JOHNS HOPKINS (US) — High-speed video of butterflies’ agility in flight may help researchers build tiny robots that mimic the insects’ maneuvers.
The Air Force, which funded the research, is supporting the development of bug-size flyers to carry out reconnaissance, search-and-rescue, and environmental monitoring missions without risking human lives. The devices are commonly called micro aerial vehicles (MAVs).
“For military missions in particular, these MAVs must be able to fly successfully through complex urban environments, where there can be tight spaces and turbulent gusts of wind,” says Tiras Lin, a Johns Hopkins University undergraduate conducting the high-speed video research.
Johns Hopkins undergraduate Tiras Lin used high-speed video cameras to analyze the flight dynamics of painted lady butterflies. “Butterflies flap their wings about 25 times per second,” Lin says. “That’s why we had to take so many pictures.” (Credit: Will Kirk, JHU)
“These flying robots will need to be able to turn quickly. But one area in which MAVs are lacking is maneuverability.”
To address that shortcoming, Lin has been studying butterflies. “Flying insects are capable of performing a dazzling variety of flight maneuvers,” he says. “In designing MAVs, we can learn a lot from flying insects.”
“This research is important because it attempts to not only address issues related to bio-inspired design of MAVs, but it also explores fundamental questions in biology related to the limits and capabilities of flying insects,” says Rajat Mittal, a professor of mechanical engineering in the university’s Whiting School of Engineering, who supervises Lin’s work.
Twists and turns
Lin has been investigating how changes in mass distribution associated with the wing flapping and body deformation of a flying insect help it engage in rapid aerial twists and turns.
The junior mechanical engineering major recently presented some of his findings at the annual meeting of the American Physical Society’s Division of Fluid Dynamics. He also won second prize for a presentation at a regional meeting of the American Institute of Aeronautics and Astronautics.
“Ice skaters who want to spin faster bring their arms in close to their bodies and extend their arms out when they want to slow down,” Lin says.
“These positions change the spatial distribution of a skater’s mass and modify their moment of inertia; this in turn affects the rotation of the skater’s body. An insect may be able to do the same thing with its body and wings.”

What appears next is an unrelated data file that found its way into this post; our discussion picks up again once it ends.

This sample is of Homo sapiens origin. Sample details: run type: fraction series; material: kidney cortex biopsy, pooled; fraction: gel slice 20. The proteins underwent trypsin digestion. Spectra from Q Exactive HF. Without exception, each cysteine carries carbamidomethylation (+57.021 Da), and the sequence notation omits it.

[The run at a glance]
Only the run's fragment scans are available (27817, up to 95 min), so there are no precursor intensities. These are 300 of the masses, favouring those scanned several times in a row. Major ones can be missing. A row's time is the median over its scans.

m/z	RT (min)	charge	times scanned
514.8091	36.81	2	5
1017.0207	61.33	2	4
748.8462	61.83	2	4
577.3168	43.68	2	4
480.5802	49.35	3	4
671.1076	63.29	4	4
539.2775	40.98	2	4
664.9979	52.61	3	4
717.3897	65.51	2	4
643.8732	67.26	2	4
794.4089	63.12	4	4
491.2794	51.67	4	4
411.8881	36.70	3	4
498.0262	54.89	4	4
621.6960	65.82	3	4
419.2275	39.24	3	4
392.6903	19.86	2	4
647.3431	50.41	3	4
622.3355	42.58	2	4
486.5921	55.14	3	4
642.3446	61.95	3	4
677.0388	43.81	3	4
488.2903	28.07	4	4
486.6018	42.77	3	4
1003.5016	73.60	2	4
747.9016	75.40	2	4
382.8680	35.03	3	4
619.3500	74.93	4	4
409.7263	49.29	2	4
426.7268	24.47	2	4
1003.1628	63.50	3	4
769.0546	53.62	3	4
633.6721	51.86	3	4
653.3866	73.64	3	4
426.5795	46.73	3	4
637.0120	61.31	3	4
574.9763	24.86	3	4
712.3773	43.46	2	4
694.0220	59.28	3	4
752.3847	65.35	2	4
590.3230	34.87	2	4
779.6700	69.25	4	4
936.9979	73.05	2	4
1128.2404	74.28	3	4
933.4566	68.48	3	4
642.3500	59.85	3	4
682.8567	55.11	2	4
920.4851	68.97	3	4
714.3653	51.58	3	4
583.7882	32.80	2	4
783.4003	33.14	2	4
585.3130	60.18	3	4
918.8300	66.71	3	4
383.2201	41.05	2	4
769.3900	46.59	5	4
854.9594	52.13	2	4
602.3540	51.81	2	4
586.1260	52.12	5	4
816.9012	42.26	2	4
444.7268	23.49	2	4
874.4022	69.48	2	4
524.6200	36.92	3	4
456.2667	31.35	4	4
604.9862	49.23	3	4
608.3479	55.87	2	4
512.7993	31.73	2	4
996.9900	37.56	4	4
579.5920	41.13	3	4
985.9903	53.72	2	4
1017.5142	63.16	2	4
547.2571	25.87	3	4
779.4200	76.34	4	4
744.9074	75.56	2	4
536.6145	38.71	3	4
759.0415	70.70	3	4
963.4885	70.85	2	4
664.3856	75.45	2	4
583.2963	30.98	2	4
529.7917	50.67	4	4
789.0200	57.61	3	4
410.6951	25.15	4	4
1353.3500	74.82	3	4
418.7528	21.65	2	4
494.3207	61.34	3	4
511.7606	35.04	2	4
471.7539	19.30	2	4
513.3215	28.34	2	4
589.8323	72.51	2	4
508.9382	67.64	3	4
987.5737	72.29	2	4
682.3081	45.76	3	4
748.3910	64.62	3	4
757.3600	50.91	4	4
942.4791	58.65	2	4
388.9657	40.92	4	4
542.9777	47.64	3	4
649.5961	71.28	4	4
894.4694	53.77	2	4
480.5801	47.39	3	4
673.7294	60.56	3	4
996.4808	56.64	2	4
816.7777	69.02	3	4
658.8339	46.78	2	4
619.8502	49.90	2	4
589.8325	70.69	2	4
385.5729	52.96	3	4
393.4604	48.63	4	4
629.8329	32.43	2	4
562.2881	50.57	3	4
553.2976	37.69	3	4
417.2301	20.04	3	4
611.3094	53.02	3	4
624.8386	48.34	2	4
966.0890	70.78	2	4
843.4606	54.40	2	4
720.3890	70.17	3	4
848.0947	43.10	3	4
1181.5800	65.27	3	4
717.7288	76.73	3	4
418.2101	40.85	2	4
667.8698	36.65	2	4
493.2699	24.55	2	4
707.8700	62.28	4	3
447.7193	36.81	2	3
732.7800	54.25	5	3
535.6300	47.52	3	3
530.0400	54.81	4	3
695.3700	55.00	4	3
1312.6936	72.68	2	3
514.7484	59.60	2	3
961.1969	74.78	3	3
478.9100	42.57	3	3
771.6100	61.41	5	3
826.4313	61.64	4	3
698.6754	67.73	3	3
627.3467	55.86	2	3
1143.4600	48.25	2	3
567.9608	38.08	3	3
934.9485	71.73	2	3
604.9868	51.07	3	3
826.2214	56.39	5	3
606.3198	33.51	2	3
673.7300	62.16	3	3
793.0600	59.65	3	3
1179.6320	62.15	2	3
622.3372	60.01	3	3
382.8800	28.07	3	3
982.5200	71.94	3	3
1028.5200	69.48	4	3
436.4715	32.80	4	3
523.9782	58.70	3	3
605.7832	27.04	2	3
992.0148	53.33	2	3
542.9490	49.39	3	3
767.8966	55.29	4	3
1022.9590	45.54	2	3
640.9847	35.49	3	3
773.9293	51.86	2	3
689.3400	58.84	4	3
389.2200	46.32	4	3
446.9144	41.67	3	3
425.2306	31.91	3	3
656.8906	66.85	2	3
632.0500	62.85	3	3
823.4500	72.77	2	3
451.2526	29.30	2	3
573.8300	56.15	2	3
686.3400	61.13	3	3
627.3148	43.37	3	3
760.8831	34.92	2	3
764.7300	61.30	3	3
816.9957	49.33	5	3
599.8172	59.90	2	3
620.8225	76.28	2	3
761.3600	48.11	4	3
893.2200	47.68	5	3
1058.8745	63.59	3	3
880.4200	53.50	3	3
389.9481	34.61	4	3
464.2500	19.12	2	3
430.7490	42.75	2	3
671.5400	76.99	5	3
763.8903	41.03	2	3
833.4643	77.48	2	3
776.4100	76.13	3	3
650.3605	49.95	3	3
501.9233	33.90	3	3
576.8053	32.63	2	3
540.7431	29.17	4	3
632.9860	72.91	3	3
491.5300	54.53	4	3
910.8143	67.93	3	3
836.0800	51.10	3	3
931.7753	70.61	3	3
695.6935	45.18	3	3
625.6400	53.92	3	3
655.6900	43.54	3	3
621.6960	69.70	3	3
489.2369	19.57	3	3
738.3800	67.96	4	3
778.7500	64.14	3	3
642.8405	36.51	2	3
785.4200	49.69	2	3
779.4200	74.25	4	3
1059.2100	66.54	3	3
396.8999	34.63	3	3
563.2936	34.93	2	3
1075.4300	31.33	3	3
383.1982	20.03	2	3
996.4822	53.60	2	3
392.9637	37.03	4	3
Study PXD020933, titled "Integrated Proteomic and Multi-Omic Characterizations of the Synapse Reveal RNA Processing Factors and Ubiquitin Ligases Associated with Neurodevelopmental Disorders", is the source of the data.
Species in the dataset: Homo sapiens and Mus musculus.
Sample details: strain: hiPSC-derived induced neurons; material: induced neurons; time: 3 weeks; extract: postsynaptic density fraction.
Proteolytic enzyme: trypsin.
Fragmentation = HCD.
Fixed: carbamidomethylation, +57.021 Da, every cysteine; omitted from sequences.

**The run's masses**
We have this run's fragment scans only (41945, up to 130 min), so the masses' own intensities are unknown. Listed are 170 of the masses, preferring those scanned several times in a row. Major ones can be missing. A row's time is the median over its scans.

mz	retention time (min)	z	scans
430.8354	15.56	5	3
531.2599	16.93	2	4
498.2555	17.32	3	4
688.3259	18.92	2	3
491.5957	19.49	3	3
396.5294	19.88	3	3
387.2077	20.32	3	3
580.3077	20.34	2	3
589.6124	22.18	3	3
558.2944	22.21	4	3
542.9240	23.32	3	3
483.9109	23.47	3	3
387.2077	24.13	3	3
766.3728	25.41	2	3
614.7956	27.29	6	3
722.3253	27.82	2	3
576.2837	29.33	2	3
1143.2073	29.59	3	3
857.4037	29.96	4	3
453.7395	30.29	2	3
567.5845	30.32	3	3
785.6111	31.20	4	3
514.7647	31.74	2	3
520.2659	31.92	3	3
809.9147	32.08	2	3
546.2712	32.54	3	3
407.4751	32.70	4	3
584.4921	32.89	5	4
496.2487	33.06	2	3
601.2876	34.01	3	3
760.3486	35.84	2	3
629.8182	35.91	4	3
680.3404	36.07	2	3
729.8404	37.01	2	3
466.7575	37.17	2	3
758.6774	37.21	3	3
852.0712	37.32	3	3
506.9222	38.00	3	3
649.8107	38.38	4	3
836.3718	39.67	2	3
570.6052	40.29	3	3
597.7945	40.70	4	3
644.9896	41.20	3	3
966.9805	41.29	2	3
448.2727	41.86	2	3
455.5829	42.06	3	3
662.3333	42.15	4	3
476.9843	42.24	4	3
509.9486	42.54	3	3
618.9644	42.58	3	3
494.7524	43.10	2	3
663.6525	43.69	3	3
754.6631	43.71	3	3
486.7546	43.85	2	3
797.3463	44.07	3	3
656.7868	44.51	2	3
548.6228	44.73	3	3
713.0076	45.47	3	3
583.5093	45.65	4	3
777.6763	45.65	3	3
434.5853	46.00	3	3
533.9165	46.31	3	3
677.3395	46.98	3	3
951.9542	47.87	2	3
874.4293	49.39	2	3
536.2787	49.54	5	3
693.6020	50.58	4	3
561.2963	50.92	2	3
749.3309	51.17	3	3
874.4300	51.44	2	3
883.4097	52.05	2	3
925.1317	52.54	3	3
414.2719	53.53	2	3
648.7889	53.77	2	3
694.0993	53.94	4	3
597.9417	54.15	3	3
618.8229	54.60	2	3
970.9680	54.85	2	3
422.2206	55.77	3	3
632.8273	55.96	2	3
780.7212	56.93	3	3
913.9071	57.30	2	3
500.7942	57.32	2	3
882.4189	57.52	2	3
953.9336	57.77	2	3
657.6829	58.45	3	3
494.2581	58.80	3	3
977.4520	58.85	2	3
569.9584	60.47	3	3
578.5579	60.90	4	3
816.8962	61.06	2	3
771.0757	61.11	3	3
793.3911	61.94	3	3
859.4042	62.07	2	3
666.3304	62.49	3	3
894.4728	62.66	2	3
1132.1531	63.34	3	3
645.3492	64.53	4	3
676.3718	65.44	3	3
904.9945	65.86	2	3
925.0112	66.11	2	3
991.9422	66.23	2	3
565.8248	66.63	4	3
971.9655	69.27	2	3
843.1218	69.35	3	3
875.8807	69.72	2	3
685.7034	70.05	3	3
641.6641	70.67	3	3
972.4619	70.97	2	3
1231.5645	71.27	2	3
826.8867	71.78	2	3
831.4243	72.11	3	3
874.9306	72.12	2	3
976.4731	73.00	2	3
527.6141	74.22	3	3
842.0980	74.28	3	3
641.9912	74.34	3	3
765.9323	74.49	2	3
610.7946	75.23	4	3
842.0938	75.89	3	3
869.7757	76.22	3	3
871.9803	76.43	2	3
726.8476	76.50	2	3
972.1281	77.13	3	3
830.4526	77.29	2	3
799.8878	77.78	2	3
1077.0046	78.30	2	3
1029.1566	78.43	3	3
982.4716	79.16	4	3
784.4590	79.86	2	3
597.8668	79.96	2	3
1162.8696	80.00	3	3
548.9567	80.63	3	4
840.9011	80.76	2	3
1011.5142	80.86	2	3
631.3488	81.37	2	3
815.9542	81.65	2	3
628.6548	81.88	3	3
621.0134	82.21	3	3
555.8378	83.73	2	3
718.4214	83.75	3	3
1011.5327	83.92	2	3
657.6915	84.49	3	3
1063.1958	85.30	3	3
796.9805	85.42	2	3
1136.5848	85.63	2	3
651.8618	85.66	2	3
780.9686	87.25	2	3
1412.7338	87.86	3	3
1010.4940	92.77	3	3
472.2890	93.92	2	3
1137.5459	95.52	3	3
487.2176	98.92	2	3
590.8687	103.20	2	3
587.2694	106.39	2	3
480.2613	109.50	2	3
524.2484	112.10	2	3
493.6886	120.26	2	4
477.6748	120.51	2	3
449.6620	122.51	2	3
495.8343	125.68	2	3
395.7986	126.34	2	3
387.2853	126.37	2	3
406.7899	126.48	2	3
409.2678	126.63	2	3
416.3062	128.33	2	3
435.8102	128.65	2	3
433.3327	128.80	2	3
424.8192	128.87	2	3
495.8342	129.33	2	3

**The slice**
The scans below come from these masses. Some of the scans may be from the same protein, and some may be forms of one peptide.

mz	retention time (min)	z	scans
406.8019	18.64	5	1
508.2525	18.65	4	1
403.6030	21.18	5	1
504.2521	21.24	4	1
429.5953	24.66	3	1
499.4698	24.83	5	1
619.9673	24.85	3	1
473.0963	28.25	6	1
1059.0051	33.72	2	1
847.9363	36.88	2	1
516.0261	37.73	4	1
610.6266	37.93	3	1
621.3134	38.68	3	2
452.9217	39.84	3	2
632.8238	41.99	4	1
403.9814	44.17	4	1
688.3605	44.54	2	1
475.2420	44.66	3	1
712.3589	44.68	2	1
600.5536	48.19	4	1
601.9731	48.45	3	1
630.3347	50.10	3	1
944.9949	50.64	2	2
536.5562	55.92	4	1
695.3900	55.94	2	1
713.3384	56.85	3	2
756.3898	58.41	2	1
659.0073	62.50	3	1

‘So many pictures’
Butterflies move too quickly for someone to see these wing tactics clearly with the naked eye, so Lin, working with graduate student Lingxiao Zheng, used high-speed, high-resolution videogrammetry to mathematically document the trajectory and body conformation of painted lady butterflies.
They accomplished this with three video cameras capable of recording 3,000 1-megapixel images a second. (By comparison, a standard video camera shoots 24, 30, or 60 frames a second.)
The researchers anchored their cameras in fixed positions and focused them on a small region within a dry, transparent aquarium tank. When a butterfly veered into the focal area, Lin switched on the cameras for about two seconds, collecting approximately 6,000 views of the insect’s flight maneuvers. From these frames, the student typically homed in on roughly one-fifth of a second of flight, captured in 600 frames.
“Butterflies flap their wings about 25 times per second,” Lin says. “That’s why we had to take so many pictures.”
The arrangement of the three cameras allowed the researchers to capture three-dimensional data and analyze the movement of the insects’ wings and bodies in minute detail. That led to a key discovery.
An insect’s delicate wings possess very little mass compared to the bug’s body. As a result, earlier researchers concluded that changes in spatial distribution of mass associated with wing flapping did not need to be considered in analyzing an insect’s flight maneuverability and stability.
“We found out that this commonly accepted assumption was not valid, at least for insects such as butterflies,” Lin says. “We learned that changes in moment of inertia, which is a property associated with mass distribution, plays an important role in insect flight, just as arm and leg motion does for ice skaters and divers.”
He says this discovery should be considered by MAV designers and may also be useful to biologists who study insect flight dynamics.
Lin’s newest project involves even smaller bugs. He has begun aiming his video cameras at fruit flies, hoping to solve the mystery of how these insects manage to land upside down on perches.
The U.S. Air Force Office of Scientific Research and the National Science Foundation funded the insect flight dynamics research.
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